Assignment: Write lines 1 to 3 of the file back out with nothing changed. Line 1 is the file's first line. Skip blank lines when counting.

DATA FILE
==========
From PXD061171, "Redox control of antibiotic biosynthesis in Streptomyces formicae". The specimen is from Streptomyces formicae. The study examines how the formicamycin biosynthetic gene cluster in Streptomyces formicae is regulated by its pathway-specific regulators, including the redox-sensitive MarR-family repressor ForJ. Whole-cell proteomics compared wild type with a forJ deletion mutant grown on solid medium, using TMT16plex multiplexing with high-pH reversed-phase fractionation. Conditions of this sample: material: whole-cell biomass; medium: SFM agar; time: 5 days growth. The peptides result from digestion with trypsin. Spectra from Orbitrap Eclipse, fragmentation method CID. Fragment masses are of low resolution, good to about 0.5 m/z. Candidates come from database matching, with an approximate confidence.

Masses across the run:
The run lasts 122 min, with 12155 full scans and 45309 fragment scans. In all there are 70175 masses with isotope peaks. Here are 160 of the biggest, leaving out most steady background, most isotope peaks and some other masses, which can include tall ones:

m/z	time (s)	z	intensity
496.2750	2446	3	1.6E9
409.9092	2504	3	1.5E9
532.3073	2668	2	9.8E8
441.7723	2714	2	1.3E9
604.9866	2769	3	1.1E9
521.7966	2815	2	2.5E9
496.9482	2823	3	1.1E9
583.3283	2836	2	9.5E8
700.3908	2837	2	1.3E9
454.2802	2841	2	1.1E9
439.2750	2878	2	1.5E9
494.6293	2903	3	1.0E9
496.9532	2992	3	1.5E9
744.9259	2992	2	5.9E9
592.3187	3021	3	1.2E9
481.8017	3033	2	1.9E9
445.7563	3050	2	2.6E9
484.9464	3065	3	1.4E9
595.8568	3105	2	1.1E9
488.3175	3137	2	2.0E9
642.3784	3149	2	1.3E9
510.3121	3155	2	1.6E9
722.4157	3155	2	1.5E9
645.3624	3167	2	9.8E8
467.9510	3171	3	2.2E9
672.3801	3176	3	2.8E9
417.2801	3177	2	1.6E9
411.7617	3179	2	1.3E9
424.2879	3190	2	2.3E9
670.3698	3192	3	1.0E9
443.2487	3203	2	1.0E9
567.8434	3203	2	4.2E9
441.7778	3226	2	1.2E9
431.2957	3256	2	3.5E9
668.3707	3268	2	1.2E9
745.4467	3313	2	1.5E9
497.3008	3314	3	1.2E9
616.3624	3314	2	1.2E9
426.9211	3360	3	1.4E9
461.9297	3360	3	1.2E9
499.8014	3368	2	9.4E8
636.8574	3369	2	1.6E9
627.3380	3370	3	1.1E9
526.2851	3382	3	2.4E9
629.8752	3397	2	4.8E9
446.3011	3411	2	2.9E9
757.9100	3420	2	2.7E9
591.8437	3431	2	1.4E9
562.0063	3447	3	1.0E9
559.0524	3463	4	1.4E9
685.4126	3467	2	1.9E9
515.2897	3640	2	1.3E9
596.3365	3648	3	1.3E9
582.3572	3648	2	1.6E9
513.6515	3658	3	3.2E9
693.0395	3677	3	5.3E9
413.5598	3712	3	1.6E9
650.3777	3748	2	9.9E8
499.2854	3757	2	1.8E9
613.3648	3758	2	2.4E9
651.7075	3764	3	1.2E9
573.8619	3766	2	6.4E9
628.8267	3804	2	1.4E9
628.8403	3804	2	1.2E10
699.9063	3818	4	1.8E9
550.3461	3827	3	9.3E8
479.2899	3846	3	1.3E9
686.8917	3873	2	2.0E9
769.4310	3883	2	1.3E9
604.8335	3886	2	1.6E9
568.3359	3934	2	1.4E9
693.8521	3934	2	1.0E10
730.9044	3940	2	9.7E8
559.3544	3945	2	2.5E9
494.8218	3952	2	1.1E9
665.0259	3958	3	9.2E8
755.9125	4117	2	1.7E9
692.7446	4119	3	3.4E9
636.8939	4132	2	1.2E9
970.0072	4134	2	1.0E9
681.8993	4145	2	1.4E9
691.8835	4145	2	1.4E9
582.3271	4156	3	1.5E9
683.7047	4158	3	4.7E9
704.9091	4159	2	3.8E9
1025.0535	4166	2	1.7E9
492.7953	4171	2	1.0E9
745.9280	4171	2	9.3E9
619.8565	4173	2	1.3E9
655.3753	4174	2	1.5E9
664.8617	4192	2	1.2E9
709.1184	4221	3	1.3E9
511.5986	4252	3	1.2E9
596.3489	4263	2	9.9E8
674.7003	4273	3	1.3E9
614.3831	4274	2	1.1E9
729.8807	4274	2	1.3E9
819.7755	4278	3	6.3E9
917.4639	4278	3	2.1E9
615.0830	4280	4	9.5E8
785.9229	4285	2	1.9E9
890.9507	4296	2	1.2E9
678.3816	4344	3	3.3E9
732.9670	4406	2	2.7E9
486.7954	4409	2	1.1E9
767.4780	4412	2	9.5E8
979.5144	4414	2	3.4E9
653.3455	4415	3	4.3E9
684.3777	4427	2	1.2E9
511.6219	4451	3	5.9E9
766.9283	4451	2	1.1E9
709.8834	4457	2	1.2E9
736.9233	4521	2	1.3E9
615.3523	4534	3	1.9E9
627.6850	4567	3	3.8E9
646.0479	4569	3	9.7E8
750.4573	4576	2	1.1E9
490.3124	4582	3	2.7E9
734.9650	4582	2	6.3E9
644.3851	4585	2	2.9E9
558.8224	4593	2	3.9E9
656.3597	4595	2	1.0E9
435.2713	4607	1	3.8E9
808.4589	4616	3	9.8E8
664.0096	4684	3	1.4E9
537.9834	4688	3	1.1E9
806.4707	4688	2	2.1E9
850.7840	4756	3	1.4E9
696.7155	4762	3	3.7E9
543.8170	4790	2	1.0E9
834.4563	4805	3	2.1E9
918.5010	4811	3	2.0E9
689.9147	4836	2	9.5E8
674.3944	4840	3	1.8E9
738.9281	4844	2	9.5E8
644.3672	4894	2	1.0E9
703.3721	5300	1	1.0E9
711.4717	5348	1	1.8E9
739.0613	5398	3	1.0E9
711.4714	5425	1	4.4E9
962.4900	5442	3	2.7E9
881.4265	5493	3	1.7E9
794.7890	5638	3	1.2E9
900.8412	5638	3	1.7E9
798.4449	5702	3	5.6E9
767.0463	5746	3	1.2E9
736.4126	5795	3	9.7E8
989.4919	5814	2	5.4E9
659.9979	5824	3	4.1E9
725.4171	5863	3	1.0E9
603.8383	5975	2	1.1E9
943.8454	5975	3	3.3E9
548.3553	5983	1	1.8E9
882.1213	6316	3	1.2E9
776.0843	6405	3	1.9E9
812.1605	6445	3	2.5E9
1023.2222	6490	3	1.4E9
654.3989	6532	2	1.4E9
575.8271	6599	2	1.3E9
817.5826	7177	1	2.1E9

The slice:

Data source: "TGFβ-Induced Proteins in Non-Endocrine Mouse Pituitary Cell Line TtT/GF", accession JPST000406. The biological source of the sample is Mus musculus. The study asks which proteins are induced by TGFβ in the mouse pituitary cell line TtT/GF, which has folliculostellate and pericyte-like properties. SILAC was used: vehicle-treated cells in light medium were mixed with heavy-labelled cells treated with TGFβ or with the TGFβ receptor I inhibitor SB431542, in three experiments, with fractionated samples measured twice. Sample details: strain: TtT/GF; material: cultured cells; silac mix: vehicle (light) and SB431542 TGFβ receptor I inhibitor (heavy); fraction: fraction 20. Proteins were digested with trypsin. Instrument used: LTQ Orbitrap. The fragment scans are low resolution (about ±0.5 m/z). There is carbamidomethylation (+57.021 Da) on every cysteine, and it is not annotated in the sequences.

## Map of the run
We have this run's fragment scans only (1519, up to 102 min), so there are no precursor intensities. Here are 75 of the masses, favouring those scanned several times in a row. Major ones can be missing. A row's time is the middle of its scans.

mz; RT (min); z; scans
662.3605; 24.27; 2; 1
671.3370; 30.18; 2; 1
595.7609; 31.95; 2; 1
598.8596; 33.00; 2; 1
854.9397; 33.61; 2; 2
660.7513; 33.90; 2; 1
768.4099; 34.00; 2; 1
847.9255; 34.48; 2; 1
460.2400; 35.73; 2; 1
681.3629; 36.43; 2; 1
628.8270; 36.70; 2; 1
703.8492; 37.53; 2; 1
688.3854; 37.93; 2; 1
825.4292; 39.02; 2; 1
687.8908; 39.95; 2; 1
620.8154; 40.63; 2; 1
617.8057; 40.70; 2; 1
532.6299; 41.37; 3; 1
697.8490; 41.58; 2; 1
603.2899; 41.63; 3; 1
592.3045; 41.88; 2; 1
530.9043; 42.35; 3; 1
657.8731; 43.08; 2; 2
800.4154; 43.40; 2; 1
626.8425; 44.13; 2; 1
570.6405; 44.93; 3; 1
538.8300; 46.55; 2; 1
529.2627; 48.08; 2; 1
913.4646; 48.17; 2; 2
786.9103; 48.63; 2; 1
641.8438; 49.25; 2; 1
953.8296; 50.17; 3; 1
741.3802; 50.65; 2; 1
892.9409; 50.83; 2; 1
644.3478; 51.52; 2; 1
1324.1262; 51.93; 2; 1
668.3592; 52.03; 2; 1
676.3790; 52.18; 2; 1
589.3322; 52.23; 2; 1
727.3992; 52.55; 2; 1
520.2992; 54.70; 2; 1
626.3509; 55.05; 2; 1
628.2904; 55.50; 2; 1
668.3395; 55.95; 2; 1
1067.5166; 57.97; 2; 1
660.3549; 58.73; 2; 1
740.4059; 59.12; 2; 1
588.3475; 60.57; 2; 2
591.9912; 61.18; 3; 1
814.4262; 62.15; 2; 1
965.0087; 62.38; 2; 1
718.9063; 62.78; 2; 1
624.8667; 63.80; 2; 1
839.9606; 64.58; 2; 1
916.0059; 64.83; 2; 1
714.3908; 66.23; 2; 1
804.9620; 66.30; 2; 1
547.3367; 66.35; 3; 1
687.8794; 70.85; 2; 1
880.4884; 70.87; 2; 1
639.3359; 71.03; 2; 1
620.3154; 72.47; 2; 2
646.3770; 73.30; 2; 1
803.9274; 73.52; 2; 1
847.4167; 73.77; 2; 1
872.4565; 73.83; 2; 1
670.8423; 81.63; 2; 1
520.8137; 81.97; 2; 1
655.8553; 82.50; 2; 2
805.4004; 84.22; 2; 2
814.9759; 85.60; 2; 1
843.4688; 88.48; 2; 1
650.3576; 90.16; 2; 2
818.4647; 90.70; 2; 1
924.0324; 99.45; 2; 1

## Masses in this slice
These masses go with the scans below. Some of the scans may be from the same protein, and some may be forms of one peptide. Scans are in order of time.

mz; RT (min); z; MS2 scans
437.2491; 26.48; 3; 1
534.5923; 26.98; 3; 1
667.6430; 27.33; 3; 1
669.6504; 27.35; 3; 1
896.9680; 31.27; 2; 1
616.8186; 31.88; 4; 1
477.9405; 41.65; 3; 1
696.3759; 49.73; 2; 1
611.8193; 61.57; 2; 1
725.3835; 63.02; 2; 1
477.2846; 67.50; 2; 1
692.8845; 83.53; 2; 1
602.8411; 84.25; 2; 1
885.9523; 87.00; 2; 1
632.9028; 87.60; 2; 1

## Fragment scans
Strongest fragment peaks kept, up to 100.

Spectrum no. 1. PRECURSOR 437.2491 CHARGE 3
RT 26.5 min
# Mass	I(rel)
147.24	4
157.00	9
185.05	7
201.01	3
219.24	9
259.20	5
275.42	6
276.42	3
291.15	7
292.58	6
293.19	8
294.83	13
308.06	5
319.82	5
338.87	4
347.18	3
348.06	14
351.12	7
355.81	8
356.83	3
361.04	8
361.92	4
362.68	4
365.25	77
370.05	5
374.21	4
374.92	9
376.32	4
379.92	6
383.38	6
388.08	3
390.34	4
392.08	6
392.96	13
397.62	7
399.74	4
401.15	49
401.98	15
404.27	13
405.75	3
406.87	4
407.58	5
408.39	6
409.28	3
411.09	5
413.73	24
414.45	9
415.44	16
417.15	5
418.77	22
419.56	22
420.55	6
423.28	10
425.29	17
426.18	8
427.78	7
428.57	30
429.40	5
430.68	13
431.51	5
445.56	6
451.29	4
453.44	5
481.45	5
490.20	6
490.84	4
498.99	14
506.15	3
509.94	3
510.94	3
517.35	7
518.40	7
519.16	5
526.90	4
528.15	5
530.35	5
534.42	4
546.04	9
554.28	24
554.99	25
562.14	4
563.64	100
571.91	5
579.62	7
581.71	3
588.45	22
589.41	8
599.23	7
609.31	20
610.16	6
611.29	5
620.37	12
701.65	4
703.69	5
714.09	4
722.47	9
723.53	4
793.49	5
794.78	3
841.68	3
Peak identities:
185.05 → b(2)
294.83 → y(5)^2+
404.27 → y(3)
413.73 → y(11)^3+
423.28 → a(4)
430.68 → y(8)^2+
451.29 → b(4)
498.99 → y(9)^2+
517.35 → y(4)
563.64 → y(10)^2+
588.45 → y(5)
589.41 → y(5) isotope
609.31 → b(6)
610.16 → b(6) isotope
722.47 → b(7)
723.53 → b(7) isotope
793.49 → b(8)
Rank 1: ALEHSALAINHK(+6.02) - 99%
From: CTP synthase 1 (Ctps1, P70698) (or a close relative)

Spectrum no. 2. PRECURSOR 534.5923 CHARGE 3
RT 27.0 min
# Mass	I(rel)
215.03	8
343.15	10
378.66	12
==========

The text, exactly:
From PXD061171, "Redox control of antibiotic biosynthesis in Streptomyces formicae". The specimen is from Streptomyces formicae. The study examines how the formicamycin biosynthetic gene cluster in Streptomyces formicae is regulated by its pathway-specific regulators, including the redox-sensitive MarR-family repressor ForJ. Whole-cell proteomics compared wild type with a forJ deletion mutant grown on solid medium, using TMT16plex multiplexing with high-pH reversed-phase fractionation. Conditions of this sample: material: whole-cell biomass; medium: SFM agar; time: 5 days growth. The peptides result from digestion with trypsin. Spectra from Orbitrap Eclipse, fragmentation method CID. Fragment masses are of low resolution, good to about 0.5 m/z. Candidates come from database matching, with an approximate confidence.

Masses across the run:
The run lasts 122 min, with 12155 full scans and 45309 fragment scans. In all there are 70175 masses with isotope peaks. Here are 160 of the biggest, leaving out most steady background, most isotope peaks and some other masses, which can include tall ones: